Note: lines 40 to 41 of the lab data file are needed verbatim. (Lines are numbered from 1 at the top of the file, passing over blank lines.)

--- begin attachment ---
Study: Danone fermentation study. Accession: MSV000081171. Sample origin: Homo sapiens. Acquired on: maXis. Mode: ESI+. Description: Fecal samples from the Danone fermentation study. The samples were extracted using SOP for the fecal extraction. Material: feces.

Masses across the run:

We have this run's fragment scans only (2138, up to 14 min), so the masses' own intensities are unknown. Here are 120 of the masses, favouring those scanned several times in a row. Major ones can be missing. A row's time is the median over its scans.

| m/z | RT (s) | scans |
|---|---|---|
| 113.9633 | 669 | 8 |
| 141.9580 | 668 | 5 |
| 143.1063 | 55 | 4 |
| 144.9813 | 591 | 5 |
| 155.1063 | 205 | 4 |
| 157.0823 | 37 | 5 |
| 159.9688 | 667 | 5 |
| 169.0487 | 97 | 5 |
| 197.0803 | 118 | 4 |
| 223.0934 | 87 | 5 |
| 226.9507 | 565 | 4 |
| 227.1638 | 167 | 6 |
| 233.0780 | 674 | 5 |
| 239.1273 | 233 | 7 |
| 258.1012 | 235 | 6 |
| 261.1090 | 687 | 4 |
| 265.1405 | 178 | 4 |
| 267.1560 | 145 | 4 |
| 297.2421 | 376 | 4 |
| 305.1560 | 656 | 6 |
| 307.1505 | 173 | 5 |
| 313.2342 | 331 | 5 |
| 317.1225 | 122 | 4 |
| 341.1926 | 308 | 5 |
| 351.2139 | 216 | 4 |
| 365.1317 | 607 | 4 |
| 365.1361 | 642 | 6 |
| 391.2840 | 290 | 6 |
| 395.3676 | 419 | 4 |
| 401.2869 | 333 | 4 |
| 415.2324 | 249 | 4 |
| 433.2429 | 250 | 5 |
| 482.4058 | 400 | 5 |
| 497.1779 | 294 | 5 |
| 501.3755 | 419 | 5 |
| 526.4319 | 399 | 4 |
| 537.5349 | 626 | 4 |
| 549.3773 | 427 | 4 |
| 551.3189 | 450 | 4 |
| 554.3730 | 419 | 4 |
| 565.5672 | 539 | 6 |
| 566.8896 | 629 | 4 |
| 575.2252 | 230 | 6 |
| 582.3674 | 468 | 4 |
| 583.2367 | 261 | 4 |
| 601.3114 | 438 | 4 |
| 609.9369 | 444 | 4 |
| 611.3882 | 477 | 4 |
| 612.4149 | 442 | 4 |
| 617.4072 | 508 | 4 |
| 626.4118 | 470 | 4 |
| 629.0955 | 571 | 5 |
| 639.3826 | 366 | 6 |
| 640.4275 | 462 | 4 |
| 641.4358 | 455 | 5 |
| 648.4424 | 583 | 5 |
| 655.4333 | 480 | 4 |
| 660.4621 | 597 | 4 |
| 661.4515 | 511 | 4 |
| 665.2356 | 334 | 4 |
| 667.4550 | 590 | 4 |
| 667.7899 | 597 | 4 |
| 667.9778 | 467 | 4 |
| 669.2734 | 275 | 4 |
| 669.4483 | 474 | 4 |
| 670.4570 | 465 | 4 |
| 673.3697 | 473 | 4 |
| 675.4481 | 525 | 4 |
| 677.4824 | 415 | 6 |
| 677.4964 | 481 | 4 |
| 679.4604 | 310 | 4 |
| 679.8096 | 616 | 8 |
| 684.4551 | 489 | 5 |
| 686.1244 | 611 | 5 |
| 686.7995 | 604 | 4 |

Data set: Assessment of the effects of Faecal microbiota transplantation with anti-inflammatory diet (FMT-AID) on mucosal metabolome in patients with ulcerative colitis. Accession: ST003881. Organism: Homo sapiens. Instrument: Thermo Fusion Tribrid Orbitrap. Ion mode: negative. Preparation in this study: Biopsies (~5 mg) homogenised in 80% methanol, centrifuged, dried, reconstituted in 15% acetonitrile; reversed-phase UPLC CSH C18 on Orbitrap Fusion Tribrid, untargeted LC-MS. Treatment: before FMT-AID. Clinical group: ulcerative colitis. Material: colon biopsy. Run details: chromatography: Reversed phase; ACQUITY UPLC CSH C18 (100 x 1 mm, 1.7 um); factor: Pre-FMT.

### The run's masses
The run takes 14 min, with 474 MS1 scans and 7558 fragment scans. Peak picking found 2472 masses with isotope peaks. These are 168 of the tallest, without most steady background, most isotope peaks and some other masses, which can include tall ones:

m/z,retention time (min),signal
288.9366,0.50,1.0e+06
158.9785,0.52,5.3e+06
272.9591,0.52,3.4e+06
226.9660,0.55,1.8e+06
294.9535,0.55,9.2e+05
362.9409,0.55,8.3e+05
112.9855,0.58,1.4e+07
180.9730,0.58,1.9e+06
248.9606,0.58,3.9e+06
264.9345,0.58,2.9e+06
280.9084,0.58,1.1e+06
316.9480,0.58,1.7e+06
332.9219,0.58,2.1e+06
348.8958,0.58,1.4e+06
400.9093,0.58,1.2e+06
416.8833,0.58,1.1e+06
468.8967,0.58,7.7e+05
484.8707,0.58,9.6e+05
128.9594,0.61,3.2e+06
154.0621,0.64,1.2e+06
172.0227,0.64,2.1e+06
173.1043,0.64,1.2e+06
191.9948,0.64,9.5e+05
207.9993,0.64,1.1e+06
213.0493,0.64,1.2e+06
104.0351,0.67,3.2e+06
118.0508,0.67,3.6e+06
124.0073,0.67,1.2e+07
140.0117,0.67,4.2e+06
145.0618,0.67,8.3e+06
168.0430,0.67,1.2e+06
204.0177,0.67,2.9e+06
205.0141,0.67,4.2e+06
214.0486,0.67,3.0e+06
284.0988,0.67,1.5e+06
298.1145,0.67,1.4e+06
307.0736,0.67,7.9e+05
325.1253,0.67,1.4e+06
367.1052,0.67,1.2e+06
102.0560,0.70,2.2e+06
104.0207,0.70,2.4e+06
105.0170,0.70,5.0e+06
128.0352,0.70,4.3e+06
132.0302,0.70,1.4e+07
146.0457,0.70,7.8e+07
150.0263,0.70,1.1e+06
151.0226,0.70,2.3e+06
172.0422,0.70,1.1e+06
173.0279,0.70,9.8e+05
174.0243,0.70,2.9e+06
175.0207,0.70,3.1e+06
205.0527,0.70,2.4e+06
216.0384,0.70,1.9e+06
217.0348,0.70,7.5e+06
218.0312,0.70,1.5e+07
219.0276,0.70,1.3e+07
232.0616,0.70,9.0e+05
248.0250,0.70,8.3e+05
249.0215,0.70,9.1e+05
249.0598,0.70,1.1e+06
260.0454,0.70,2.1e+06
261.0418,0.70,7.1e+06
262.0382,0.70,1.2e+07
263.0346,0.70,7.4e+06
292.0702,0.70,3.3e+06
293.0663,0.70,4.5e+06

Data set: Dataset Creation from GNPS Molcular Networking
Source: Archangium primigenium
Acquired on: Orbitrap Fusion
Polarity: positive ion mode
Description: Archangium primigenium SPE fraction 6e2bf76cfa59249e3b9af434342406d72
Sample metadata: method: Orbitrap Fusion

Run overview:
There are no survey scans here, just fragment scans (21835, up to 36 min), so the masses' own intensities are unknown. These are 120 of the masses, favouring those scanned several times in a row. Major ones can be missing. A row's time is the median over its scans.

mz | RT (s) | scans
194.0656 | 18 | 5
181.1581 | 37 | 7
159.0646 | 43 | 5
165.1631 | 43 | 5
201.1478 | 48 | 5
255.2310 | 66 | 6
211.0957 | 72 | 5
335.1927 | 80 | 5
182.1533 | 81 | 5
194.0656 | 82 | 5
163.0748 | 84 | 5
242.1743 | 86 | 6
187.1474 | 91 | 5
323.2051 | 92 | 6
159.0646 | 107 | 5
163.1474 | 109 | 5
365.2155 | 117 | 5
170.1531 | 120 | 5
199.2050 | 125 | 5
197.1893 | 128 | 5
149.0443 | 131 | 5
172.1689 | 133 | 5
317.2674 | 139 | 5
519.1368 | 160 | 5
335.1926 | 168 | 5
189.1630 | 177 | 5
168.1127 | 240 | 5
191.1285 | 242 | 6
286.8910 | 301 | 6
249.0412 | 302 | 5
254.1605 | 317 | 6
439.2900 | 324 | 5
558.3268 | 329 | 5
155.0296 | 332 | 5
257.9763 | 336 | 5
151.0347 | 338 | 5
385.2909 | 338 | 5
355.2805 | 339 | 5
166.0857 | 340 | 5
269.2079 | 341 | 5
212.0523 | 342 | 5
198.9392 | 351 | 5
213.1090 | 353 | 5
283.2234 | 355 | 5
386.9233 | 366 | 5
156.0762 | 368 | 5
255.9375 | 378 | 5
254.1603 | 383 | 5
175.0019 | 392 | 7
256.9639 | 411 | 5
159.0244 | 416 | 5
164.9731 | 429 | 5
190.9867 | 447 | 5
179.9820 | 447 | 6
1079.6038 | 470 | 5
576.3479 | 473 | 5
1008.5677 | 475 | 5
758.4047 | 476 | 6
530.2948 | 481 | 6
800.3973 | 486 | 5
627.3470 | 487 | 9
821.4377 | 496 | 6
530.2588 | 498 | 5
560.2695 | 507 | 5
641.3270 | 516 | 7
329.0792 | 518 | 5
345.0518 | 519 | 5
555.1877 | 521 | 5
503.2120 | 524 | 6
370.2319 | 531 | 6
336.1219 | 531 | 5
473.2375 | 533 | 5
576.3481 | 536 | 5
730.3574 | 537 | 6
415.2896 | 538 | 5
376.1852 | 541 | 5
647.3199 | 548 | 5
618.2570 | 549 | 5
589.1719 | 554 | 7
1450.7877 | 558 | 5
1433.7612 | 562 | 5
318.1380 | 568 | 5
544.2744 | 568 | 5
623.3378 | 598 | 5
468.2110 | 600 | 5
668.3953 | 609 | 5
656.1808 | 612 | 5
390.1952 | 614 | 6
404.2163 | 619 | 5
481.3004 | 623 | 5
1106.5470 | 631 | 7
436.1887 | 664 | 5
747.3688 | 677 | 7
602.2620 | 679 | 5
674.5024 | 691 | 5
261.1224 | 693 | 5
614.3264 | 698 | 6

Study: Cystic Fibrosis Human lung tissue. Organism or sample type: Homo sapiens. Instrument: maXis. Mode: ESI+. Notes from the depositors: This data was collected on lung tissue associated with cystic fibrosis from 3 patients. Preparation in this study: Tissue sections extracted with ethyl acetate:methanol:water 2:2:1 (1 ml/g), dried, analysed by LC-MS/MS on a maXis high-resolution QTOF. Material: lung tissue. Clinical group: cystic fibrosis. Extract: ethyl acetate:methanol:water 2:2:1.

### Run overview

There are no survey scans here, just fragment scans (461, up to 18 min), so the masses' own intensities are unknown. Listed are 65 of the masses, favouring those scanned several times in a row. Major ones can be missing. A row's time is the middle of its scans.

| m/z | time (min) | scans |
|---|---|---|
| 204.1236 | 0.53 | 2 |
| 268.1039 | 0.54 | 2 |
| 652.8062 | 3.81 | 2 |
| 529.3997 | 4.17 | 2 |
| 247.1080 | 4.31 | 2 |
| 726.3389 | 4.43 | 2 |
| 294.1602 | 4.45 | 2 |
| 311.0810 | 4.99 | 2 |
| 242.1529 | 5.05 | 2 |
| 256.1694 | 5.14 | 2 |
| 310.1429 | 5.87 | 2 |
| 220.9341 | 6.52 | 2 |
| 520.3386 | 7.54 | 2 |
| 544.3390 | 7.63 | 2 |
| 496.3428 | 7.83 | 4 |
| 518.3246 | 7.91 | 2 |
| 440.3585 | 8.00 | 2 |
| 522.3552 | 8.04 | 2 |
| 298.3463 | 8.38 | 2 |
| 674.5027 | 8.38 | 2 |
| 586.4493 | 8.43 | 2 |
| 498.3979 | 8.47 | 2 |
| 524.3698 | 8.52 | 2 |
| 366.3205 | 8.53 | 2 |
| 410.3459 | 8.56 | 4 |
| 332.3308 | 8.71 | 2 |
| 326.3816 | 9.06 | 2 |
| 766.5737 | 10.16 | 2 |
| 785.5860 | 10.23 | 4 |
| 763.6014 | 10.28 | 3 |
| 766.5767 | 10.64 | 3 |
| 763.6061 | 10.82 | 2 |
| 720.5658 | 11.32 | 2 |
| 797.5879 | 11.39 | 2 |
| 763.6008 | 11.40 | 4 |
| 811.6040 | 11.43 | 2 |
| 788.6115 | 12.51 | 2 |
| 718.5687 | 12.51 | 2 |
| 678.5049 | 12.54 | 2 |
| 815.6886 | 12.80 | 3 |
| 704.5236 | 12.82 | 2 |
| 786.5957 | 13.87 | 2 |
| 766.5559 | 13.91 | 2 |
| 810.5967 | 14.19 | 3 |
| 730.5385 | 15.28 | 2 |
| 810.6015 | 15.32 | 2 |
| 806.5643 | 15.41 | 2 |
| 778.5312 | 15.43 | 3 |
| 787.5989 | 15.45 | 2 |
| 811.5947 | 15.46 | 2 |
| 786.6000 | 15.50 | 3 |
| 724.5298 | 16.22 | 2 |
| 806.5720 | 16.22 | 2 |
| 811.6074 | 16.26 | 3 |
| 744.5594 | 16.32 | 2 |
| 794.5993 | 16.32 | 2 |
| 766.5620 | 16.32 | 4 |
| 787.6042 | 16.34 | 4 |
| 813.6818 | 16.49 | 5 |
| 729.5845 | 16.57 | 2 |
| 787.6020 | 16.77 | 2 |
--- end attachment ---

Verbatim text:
| 501.3755 | 419 | 5 |
| 526.4319 | 399 | 4 |